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Mary Liddiard The Missionary's Daughter   By: (1814-1880)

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Mary Liddiard, by W.H.G. Kingston.

Mary is the daughter of a missionary somewhere in the Pacific Ocean. It is towards the end of the eighteenth century. Some but not all of the natives on the island have been converted. The author expounds at great length on the central truth of Christianity.

There is an attack by the natives of another island, which Mary and her friends survive by hiding in a cave. Later they are obliged to leave the island by canoe. There is a great storm, but they survive it, being picked up by an English missionary vessel. There is a happy ending, with a great family reunion.

MARY LIDDIARD, BY W.H.G. KINGSTON.

CHAPTER ONE.

A MISSIONARY STATION IN AN ISLAND OF THE PACIFIC DESCRIBED. THE GIRLS' SCHOOL SUPERINTENDED BY MRS LIDDIARD, HER DAUGHTER MARY, AND LITTLE MAUD. MARY LIDDIARD'S NARRATIVE. INTRODUCE TO MY READERS LISELE, THE CHIEF'S DAUGHTER, ONE OF OUR PUPILS. MY MOTHER EXPLAINS THE GOSPEL TO HER.

"Praise God, from whom all blessings flow, Praise Him all creatures here below, Praise Him above ye heavenly host, Praise Father, Son, and Holy Ghost."

These words were ascending from the lips of a number of dark skinned girls assembled round a fair haired English lady in a building thickly thatched with the leaves of the sugar cane, beneath the shade of a grove of tall cocoanut trees, in one of the many far off beautiful islands of the wide Pacific. The building, erected by the natives after their own fashion, was the school house of a missionary station lately established by Mr Liddiard, and the lady was his devoted wife. It stood upon a platform of coral stone, raised about two feet from the ground, while the roof projected a considerable distance beyond the walls, and was supported by stout posts formed of the bread fruit tree, tightly bound to the rafters by ropes of sinnet.

After the conclusion of the hymn of praise a sound unwonted in that long benighted region, whose groves had hitherto echoed only with the shouts and wild laughter of the savage heathens, as they performed their barbarous rites, and the shrieks and groans of their victims the pupils grouped themselves round Mrs Liddiard on the mats with which the floor was spread.

They were of various ages; some were children, others full grown young women. All kept their eyes fixed on her attentively, as if anxious to understand every word she said. Some were clothed in light cotton dresses, their black hair neatly braided and ornamented with a few sweet scented wild flowers, while others were habited in garments of native cloth, formed from the paper mulberry tree.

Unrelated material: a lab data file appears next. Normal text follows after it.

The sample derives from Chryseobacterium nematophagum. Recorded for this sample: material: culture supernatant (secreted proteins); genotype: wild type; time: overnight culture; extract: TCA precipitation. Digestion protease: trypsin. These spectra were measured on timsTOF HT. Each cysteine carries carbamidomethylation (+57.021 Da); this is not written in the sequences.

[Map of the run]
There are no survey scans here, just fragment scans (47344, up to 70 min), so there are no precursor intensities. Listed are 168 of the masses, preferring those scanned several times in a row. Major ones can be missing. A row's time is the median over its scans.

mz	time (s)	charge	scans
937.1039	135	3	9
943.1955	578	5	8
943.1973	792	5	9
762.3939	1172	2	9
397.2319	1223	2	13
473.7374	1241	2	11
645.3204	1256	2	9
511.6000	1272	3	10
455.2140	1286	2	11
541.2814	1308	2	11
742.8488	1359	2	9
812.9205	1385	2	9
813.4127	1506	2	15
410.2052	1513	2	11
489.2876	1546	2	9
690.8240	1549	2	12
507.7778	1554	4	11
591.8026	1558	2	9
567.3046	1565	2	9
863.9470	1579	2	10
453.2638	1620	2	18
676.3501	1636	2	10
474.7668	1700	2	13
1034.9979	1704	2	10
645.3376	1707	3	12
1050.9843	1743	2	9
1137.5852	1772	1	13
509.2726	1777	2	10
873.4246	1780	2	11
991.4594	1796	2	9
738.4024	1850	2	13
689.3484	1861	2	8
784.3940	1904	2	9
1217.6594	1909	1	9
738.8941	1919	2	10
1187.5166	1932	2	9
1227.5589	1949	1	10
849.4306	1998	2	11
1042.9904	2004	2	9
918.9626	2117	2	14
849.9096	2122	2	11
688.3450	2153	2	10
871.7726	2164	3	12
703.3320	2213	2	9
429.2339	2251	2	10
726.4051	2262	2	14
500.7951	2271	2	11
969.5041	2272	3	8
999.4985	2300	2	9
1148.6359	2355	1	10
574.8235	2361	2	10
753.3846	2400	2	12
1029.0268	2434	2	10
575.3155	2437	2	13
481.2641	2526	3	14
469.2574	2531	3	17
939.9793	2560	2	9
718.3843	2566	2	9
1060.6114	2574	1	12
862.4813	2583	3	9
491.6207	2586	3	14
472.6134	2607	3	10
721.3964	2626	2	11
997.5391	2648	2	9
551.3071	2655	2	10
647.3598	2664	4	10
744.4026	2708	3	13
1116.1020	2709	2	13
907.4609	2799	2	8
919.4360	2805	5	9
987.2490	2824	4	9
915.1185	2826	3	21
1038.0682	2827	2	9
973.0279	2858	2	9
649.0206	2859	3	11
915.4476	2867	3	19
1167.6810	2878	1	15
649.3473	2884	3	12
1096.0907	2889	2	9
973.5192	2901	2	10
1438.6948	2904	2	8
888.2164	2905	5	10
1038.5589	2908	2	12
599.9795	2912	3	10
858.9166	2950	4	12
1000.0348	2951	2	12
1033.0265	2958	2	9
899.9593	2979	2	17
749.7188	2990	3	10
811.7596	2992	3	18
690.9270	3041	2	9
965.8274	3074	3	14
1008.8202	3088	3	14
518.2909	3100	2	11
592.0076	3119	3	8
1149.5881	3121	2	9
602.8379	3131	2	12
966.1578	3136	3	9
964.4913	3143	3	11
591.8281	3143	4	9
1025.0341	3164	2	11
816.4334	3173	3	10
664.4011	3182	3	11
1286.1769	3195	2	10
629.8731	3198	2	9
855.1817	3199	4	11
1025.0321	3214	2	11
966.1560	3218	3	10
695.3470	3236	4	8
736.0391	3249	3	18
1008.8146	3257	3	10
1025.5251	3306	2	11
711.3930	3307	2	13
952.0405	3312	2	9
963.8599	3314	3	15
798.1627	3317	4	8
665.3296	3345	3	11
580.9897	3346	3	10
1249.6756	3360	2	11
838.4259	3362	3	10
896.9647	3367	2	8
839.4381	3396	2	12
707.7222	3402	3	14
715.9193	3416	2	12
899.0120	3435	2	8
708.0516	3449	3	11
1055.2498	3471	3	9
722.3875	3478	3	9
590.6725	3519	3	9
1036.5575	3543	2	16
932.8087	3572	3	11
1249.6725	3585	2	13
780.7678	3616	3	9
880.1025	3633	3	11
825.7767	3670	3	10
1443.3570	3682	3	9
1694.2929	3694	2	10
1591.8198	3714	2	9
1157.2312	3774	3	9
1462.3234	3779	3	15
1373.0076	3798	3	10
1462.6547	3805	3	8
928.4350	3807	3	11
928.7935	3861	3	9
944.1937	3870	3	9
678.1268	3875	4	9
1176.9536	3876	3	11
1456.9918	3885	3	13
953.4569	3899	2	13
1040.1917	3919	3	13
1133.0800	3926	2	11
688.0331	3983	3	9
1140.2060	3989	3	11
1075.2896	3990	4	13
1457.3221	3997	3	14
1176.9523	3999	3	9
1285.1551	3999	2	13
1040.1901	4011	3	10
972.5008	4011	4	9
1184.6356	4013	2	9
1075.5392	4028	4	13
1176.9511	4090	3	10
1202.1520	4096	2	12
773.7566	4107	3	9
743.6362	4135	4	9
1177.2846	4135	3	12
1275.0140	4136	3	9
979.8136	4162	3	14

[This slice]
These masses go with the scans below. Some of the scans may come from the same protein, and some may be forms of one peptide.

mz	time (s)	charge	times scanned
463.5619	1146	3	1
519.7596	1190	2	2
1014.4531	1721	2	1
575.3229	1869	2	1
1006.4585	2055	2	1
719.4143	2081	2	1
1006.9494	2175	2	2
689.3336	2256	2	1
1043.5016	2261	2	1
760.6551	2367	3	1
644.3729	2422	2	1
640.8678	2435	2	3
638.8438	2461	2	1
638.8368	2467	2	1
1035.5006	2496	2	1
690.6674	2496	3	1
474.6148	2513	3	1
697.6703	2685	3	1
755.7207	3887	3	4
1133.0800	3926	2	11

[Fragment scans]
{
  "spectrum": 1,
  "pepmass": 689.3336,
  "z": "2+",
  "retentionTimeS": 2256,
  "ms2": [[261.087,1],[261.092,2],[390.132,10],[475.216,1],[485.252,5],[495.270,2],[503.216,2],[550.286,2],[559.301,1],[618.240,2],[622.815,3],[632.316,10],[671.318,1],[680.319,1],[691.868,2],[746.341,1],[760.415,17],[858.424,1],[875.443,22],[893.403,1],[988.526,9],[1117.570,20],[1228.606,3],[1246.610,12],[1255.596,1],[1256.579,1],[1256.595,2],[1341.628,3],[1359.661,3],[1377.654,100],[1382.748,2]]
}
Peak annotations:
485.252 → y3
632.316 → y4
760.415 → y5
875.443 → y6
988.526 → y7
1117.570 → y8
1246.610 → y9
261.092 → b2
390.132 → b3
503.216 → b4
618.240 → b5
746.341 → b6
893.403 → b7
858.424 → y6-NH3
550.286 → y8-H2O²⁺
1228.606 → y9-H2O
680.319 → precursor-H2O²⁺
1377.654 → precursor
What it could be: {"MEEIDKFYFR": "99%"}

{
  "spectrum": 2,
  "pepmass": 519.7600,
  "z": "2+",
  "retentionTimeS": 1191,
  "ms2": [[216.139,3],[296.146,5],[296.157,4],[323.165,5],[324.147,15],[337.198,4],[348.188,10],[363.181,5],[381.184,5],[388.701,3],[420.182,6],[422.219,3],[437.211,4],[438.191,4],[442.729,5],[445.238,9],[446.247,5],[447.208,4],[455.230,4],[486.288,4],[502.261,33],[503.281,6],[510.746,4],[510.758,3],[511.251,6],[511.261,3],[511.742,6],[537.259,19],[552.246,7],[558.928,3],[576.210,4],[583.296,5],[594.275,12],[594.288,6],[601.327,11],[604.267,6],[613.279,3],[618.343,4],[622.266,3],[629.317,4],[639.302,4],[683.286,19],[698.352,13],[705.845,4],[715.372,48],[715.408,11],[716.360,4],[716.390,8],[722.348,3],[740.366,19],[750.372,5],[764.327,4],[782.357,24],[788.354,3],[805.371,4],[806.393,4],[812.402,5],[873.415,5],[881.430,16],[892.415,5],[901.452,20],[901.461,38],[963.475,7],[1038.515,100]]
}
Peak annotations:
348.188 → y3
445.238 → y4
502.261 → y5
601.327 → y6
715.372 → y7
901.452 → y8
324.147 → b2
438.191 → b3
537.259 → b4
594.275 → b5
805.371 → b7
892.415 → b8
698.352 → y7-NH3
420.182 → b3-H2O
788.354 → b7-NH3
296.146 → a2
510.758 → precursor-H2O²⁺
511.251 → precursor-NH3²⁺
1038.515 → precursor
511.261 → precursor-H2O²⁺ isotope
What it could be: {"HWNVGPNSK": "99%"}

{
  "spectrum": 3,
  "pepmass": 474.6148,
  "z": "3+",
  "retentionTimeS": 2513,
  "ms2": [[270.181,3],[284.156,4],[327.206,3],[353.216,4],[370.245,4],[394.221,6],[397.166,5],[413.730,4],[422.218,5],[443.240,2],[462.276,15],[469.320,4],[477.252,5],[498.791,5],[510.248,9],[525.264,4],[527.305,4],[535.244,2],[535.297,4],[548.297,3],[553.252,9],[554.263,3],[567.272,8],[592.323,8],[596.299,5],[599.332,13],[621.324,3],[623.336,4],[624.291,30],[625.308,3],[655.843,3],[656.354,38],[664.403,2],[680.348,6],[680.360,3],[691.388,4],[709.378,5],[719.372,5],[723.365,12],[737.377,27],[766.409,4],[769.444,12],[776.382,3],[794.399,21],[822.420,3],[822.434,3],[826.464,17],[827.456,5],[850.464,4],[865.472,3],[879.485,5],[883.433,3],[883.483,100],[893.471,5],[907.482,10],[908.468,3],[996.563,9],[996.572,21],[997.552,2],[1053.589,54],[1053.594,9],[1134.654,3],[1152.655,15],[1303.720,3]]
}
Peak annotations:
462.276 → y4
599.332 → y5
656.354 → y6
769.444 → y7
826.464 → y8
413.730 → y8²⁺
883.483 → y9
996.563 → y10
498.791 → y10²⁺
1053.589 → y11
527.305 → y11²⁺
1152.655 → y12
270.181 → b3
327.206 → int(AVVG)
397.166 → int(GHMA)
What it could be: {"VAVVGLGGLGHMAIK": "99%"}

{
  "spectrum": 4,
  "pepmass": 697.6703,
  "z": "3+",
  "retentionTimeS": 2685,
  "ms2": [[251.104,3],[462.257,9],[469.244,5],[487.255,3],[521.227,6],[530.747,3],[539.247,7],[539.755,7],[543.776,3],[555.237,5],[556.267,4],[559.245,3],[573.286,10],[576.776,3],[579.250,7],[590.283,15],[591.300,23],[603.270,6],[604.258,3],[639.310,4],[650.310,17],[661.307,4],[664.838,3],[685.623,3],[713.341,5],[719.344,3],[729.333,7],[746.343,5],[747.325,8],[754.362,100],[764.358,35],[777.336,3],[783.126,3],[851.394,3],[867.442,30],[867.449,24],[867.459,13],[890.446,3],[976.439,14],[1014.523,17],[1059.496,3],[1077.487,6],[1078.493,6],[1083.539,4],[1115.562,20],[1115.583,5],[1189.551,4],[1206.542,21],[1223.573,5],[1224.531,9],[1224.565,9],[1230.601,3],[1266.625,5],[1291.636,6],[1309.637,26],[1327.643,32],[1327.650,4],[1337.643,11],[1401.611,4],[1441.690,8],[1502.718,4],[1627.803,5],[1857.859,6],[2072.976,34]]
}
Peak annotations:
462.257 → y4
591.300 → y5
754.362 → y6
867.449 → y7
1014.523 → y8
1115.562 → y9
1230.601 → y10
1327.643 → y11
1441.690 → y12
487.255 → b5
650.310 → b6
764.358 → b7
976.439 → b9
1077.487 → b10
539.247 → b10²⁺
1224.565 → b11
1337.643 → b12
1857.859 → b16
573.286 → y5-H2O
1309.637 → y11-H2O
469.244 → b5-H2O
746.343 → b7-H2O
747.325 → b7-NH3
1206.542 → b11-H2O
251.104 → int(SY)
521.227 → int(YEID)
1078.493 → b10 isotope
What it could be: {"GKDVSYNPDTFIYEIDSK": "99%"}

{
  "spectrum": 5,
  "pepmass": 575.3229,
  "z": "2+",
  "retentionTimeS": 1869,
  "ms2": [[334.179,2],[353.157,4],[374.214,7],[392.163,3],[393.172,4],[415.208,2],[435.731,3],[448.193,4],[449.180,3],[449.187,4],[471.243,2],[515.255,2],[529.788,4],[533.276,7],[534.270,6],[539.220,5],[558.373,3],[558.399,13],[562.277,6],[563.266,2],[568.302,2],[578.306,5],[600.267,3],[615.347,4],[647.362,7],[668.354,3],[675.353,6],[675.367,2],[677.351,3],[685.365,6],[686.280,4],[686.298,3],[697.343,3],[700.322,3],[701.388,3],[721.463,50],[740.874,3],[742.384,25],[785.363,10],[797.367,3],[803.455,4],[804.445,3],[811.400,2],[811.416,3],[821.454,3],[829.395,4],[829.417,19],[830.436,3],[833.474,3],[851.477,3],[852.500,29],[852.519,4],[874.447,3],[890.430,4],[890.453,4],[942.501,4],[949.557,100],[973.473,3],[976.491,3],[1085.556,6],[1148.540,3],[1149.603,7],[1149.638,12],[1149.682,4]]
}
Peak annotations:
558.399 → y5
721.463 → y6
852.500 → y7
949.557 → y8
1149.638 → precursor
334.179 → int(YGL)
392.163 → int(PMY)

By the side of Mrs Liddiard sat, on low stools, two young girls, whose light complexions contrasted with that of their dark skinned sisters. Though she spoke in the native language, the two English girls understood her perfectly, and appeared to be as attentive as their companions, and anxious to set a good example to the rest. One of them, with black hair, called little Maud, who seemed to be about eleven years old, had a grave expression of countenance; the other, Mrs Liddiard's daughter Mary, was very like her mother, with light hair and blue eyes, full of animation and intelligence.

On one side of the house the ground sloped away down to a beach seen between the Pandanus and cocoanut trees, of fine white sand fringing a calm lagoon of the deepest blue, beyond which appeared a long line of foaming breakers, ever dashing against a coral reef, which extended parallel with the coast as far as the eye could reach. On the other side rose the steep sides of a range of rocky and picturesque mountains, clothed to their summits with the richest and densest foliage, numberless creepers climbing up the trees, and hanging from branch to branch, while here and there, amid openings of the forest, several sparkling cascades came rushing down from the far off heights, now falling in sheets of glittering foam, now dashing from ledge to ledge, and at length making their way into the lagoon... Continue reading book >>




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